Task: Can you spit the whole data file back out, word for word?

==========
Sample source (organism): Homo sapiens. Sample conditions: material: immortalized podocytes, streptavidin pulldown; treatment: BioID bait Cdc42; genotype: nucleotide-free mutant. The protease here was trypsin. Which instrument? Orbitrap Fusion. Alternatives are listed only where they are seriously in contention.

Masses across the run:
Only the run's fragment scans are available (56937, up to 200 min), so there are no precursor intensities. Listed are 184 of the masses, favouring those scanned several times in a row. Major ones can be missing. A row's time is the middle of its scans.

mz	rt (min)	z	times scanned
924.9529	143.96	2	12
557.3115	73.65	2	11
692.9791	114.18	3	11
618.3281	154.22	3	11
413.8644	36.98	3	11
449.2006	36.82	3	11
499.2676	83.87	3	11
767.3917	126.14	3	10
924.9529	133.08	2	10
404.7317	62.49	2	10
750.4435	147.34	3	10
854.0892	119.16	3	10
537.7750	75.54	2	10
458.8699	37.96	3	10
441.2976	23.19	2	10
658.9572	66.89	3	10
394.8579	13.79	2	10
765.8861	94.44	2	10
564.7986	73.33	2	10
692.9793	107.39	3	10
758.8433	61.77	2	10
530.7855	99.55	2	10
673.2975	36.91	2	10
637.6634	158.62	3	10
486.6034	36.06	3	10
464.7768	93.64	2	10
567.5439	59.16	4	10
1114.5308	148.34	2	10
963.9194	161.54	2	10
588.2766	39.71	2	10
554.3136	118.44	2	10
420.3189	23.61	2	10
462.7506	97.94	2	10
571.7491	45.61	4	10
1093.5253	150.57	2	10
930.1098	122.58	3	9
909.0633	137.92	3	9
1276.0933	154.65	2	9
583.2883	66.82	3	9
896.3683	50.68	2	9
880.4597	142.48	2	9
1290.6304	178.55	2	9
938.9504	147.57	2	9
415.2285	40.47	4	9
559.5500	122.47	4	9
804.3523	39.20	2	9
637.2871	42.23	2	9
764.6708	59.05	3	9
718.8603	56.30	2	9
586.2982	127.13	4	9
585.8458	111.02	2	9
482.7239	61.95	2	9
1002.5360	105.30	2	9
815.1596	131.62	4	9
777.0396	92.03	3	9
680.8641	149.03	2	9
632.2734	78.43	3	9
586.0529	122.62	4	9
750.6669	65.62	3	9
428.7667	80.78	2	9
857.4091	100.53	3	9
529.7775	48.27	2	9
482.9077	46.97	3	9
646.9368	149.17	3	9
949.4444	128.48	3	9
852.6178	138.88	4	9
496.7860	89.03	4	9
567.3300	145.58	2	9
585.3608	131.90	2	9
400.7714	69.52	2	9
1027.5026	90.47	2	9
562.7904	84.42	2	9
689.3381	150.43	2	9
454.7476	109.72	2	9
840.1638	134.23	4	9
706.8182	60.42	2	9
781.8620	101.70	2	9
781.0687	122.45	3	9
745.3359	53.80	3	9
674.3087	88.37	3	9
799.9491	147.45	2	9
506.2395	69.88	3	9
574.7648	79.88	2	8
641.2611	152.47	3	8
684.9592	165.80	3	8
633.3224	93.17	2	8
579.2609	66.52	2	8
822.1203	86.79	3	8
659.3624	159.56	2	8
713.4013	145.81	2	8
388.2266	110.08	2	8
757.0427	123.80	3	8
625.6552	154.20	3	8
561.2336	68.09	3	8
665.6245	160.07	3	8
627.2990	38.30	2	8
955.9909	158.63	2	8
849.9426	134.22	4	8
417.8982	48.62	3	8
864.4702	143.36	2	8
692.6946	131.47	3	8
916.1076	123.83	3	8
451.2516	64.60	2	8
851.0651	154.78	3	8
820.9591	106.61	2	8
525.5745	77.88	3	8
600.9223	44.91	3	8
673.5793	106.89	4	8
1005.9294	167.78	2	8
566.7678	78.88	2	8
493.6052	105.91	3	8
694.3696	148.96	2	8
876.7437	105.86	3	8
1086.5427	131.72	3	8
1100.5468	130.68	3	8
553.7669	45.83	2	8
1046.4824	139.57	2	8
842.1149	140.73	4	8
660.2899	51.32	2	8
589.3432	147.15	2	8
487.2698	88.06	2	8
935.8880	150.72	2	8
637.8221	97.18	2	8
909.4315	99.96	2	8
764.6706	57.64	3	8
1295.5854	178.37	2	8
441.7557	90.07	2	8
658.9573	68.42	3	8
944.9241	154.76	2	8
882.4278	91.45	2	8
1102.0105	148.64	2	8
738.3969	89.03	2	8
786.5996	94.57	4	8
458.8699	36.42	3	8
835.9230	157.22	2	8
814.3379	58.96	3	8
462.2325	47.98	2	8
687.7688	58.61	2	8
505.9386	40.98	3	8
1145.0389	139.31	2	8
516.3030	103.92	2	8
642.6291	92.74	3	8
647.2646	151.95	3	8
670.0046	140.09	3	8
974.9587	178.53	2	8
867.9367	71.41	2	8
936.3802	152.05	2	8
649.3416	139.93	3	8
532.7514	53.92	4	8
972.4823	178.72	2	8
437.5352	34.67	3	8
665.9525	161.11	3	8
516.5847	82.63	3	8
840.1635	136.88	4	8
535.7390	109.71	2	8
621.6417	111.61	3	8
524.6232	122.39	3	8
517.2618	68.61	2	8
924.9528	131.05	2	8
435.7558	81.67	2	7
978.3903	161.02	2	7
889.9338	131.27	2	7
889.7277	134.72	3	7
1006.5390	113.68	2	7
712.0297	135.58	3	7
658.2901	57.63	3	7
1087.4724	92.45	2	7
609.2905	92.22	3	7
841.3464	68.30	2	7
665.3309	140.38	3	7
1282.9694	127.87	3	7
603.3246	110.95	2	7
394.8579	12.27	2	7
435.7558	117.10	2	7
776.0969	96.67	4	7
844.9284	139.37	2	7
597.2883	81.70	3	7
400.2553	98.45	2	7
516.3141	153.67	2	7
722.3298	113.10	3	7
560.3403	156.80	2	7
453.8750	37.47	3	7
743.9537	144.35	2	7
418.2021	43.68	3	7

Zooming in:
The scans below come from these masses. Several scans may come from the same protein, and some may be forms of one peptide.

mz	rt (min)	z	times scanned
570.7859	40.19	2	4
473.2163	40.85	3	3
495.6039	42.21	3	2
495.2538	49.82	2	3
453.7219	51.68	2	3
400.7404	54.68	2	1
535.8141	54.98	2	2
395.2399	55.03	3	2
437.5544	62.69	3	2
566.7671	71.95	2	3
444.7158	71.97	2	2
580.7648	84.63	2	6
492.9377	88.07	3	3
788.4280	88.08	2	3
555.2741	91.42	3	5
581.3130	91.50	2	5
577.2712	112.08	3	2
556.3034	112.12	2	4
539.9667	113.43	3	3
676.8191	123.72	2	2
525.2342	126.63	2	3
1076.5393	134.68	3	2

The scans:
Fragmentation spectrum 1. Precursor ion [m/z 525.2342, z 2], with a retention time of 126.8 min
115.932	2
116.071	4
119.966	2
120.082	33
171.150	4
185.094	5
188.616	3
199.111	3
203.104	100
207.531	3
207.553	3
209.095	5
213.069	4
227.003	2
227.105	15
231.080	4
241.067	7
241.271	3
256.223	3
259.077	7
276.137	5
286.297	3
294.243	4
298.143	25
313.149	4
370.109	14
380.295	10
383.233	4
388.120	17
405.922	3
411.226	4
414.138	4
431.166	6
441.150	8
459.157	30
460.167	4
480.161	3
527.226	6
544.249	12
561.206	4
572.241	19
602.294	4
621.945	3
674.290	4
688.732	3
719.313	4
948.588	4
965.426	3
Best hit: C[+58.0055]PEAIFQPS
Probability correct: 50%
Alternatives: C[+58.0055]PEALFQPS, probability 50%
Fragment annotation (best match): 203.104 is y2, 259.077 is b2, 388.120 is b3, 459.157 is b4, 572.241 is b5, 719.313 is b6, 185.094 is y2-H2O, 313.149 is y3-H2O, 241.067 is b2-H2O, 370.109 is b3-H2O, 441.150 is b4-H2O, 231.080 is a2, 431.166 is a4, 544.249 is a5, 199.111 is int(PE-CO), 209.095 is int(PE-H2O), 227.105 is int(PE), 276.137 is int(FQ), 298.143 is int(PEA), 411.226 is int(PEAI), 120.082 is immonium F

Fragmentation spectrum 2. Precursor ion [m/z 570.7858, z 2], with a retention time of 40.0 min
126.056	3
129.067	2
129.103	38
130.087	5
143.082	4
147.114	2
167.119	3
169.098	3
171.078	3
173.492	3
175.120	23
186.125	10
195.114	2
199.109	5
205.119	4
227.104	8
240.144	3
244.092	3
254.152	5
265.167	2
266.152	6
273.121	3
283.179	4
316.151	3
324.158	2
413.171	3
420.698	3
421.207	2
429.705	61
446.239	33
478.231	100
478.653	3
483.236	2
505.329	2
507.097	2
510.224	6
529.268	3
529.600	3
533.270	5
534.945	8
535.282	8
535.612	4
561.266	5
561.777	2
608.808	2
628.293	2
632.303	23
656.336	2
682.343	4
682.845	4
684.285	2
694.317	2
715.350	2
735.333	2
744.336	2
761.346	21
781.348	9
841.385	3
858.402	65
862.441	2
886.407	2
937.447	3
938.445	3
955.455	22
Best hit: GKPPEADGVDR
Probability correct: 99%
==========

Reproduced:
Sample source (organism): Homo sapiens. Sample conditions: material: immortalized podocytes, streptavidin pulldown; treatment: BioID bait Cdc42; genotype: nucleotide-free mutant. The protease here was trypsin. Which instrument? Orbitrap Fusion. Alternatives are listed only where they are seriously in contention.

Masses across the run:
Only the run's fragment scans are available (56937, up to 200 min), so there are no precursor intensities. Listed are 184 of the masses, favouring those scanned several times in a row. Major ones can be missing. A row's time is the middle of its scans.

mz	rt (min)	z	times scanned
924.9529	143.96	2	12
557.3115	73.65	2	11
692.9791	114.18	3	11
618.3281	154.22	3	11
413.8644	36.98	3	11
449.2006	36.82	3	11
499.2676	83.87	3	11
767.3917	126.14	3	10
924.9529	133.08	2	10
404.7317	62.49	2	10
750.4435	147.34	3	10
854.0892	119.16	3	10
537.7750	75.54	2	10
458.8699	37.96	3	10
441.2976	23.19	2	10
658.9572	66.89	3	10
394.8579	13.79	2	10
765.8861	94.44	2	10
564.7986	73.33	2	10
692.9793	107.39	3	10
758.8433	61.77	2	10
530.7855	99.55	2	10
673.2975	36.91	2	10
637.6634	158.62	3	10
486.6034	36.06	3	10
464.7768	93.64	2	10
567.5439	59.16	4	10
1114.5308	148.34	2	10
963.9194	161.54	2	10
588.2766	39.71	2	10
554.3136	118.44	2	10
420.3189	23.61	2	10
462.7506	97.94	2	10
571.7491	45.61	4	10
1093.5253	150.57	2	10
930.1098	122.58	3	9
909.0633	137.92	3	9
1276.0933	154.65	2	9
583.2883	66.82	3	9
896.3683	50.68	2	9
880.4597	142.48	2	9
1290.6304	178.55	2	9
938.9504	147.57	2	9
415.2285	40.47	4	9
559.5500	122.47	4	9
804.3523	39.20	2	9
637.2871	42.23	2	9
764.6708	59.05	3	9
718.8603	56.30	2	9
586.2982	127.13	4	9
585.8458	111.02	2	9
482.7239	61.95	2	9
1002.5360	105.30	2	9
815.1596	131.62	4	9
777.0396	92.03	3	9
680.8641	149.03	2	9
632.2734	78.43	3	9
586.0529	122.62	4	9
750.6669	65.62	3	9
428.7667	80.78	2	9
857.4091	100.53	3	9
529.7775	48.27	2	9
482.9077	46.97	3	9
646.9368	149.17	3	9
949.4444	128.48	3	9
852.6178	138.88	4	9
496.7860	89.03	4	9
567.3300	145.58	2	9
585.3608	131.90	2	9
400.7714	69.52	2	9
1027.5026	90.47	2	9
562.7904	84.42	2	9
689.3381	150.43	2	9
454.7476	109.72	2	9
840.1638	134.23	4	9
706.8182	60.42	2	9
781.8620	101.70	2	9
781.0687	122.45	3	9
745.3359	53.80	3	9
674.3087	88.37	3	9
799.9491	147.45	2	9
506.2395	69.88	3	9
574.7648	79.88	2	8
641.2611	152.47	3	8
684.9592	165.80	3	8
633.3224	93.17	2	8
579.2609	66.52	2	8
822.1203	86.79	3	8
659.3624	159.56	2	8
713.4013	145.81	2	8
388.2266	110.08	2	8
757.0427	123.80	3	8
625.6552	154.20	3	8
561.2336	68.09	3	8
665.6245	160.07	3	8
627.2990	38.30	2	8
955.9909	158.63	2	8
849.9426	134.22	4	8
417.8982	48.62	3	8
864.4702	143.36	2	8
692.6946	131.47	3	8
916.1076	123.83	3	8
451.2516	64.60	2	8
851.0651	154.78	3	8
820.9591	106.61	2	8
525.5745	77.88	3	8
600.9223	44.91	3	8
673.5793	106.89	4	8
1005.9294	167.78	2	8
566.7678	78.88	2	8
493.6052	105.91	3	8
694.3696	148.96	2	8
876.7437	105.86	3	8
1086.5427	131.72	3	8
1100.5468	130.68	3	8
553.7669	45.83	2	8
1046.4824	139.57	2	8
842.1149	140.73	4	8
660.2899	51.32	2	8
589.3432	147.15	2	8
487.2698	88.06	2	8
935.8880	150.72	2	8
637.8221	97.18	2	8
909.4315	99.96	2	8
764.6706	57.64	3	8
1295.5854	178.37	2	8
441.7557	90.07	2	8
658.9573	68.42	3	8
944.9241	154.76	2	8
882.4278	91.45	2	8
1102.0105	148.64	2	8
738.3969	89.03	2	8
786.5996	94.57	4	8
458.8699	36.42	3	8
835.9230	157.22	2	8
814.3379	58.96	3	8
462.2325	47.98	2	8
687.7688	58.61	2	8
505.9386	40.98	3	8
1145.0389	139.31	2	8
516.3030	103.92	2	8
642.6291	92.74	3	8
647.2646	151.95	3	8
670.0046	140.09	3	8
974.9587	178.53	2	8
867.9367	71.41	2	8
936.3802	152.05	2	8
649.3416	139.93	3	8
532.7514	53.92	4	8
972.4823	178.72	2	8
437.5352	34.67	3	8
665.9525	161.11	3	8
516.5847	82.63	3	8
840.1635	136.88	4	8
535.7390	109.71	2	8
621.6417	111.61	3	8
524.6232	122.39	3	8
517.2618	68.61	2	8
924.9528	131.05	2	8
435.7558	81.67	2	7
978.3903	161.02	2	7
889.9338	131.27	2	7
889.7277	134.72	3	7
1006.5390	113.68	2	7
712.0297	135.58	3	7
658.2901	57.63	3	7
1087.4724	92.45	2	7
609.2905	92.22	3	7
841.3464	68.30	2	7
665.3309	140.38	3	7
1282.9694	127.87	3	7
603.3246	110.95	2	7
394.8579	12.27	2	7
435.7558	117.10	2	7
776.0969	96.67	4	7
844.9284	139.37	2	7
597.2883	81.70	3	7
400.2553	98.45	2	7
516.3141	153.67	2	7
722.3298	113.10	3	7
560.3403	156.80	2	7
453.8750	37.47	3	7
743.9537	144.35	2	7
418.2021	43.68	3	7

Zooming in:
The scans below come from these masses. Several scans may come from the same protein, and some may be forms of one peptide.

mz	rt (min)	z	times scanned
570.7859	40.19	2	4
473.2163	40.85	3	3
495.6039	42.21	3	2
495.2538	49.82	2	3
453.7219	51.68	2	3
400.7404	54.68	2	1
535.8141	54.98	2	2
395.2399	55.03	3	2
437.5544	62.69	3	2
566.7671	71.95	2	3
444.7158	71.97	2	2
580.7648	84.63	2	6
492.9377	88.07	3	3
788.4280	88.08	2	3
555.2741	91.42	3	5
581.3130	91.50	2	5
577.2712	112.08	3	2
556.3034	112.12	2	4
539.9667	113.43	3	3
676.8191	123.72	2	2
525.2342	126.63	2	3
1076.5393	134.68	3	2

The scans:
Fragmentation spectrum 1. Precursor ion [m/z 525.2342, z 2], with a retention time of 126.8 min
115.932	2
116.071	4
119.966	2
120.082	33
171.150	4
185.094	5
188.616	3
199.111	3
203.104	100
207.531	3
207.553	3
209.095	5
213.069	4
227.003	2
227.105	15
231.080	4
241.067	7
241.271	3
256.223	3
259.077	7
276.137	5
286.297	3
294.243	4
298.143	25
313.149	4
370.109	14
380.295	10
383.233	4
388.120	17
405.922	3
411.226	4
414.138	4
431.166	6
441.150	8
459.157	30
460.167	4
480.161	3
527.226	6
544.249	12
561.206	4
572.241	19
602.294	4
621.945	3
674.290	4
688.732	3
719.313	4
948.588	4
965.426	3
Best hit: C[+58.0055]PEAIFQPS
Probability correct: 50%
Alternatives: C[+58.0055]PEALFQPS, probability 50%
Fragment annotation (best match): 203.104 is y2, 259.077 is b2, 388.120 is b3, 459.157 is b4, 572.241 is b5, 719.313 is b6, 185.094 is y2-H2O, 313.149 is y3-H2O, 241.067 is b2-H2O, 370.109 is b3-H2O, 441.150 is b4-H2O, 231.080 is a2, 431.166 is a4, 544.249 is a5, 199.111 is int(PE-CO), 209.095 is int(PE-H2O), 227.105 is int(PE), 276.137 is int(FQ), 298.143 is int(PEA), 411.226 is int(PEAI), 120.082 is immonium F

Fragmentation spectrum 2. Precursor ion [m/z 570.7858, z 2], with a retention time of 40.0 min
126.056	3
129.067	2
129.103	38
130.087	5
143.082	4
147.114	2
167.119	3
169.098	3
171.078	3
173.492	3
175.120	23
186.125	10
195.114	2
199.109	5
205.119	4
227.104	8
240.144	3
244.092	3
254.152	5
265.167	2
266.152	6
273.121	3
283.179	4
316.151	3
324.158	2
413.171	3
420.698	3
421.207	2
429.705	61
446.239	33
478.231	100
478.653	3
483.236	2
505.329	2
507.097	2
510.224	6
529.268	3
529.600	3
533.270	5
534.945	8
535.282	8
535.612	4
561.266	5
561.777	2
608.808	2
628.293	2
632.303	23
656.336	2
682.343	4
682.845	4
684.285	2
694.317	2
715.350	2
735.333	2
744.336	2
761.346	21
781.348	9
841.385	3
858.402	65
862.441	2
886.407	2
937.447	3
938.445	3
955.455	22
Best hit: GKPPEADGVDR
Probability correct: 99%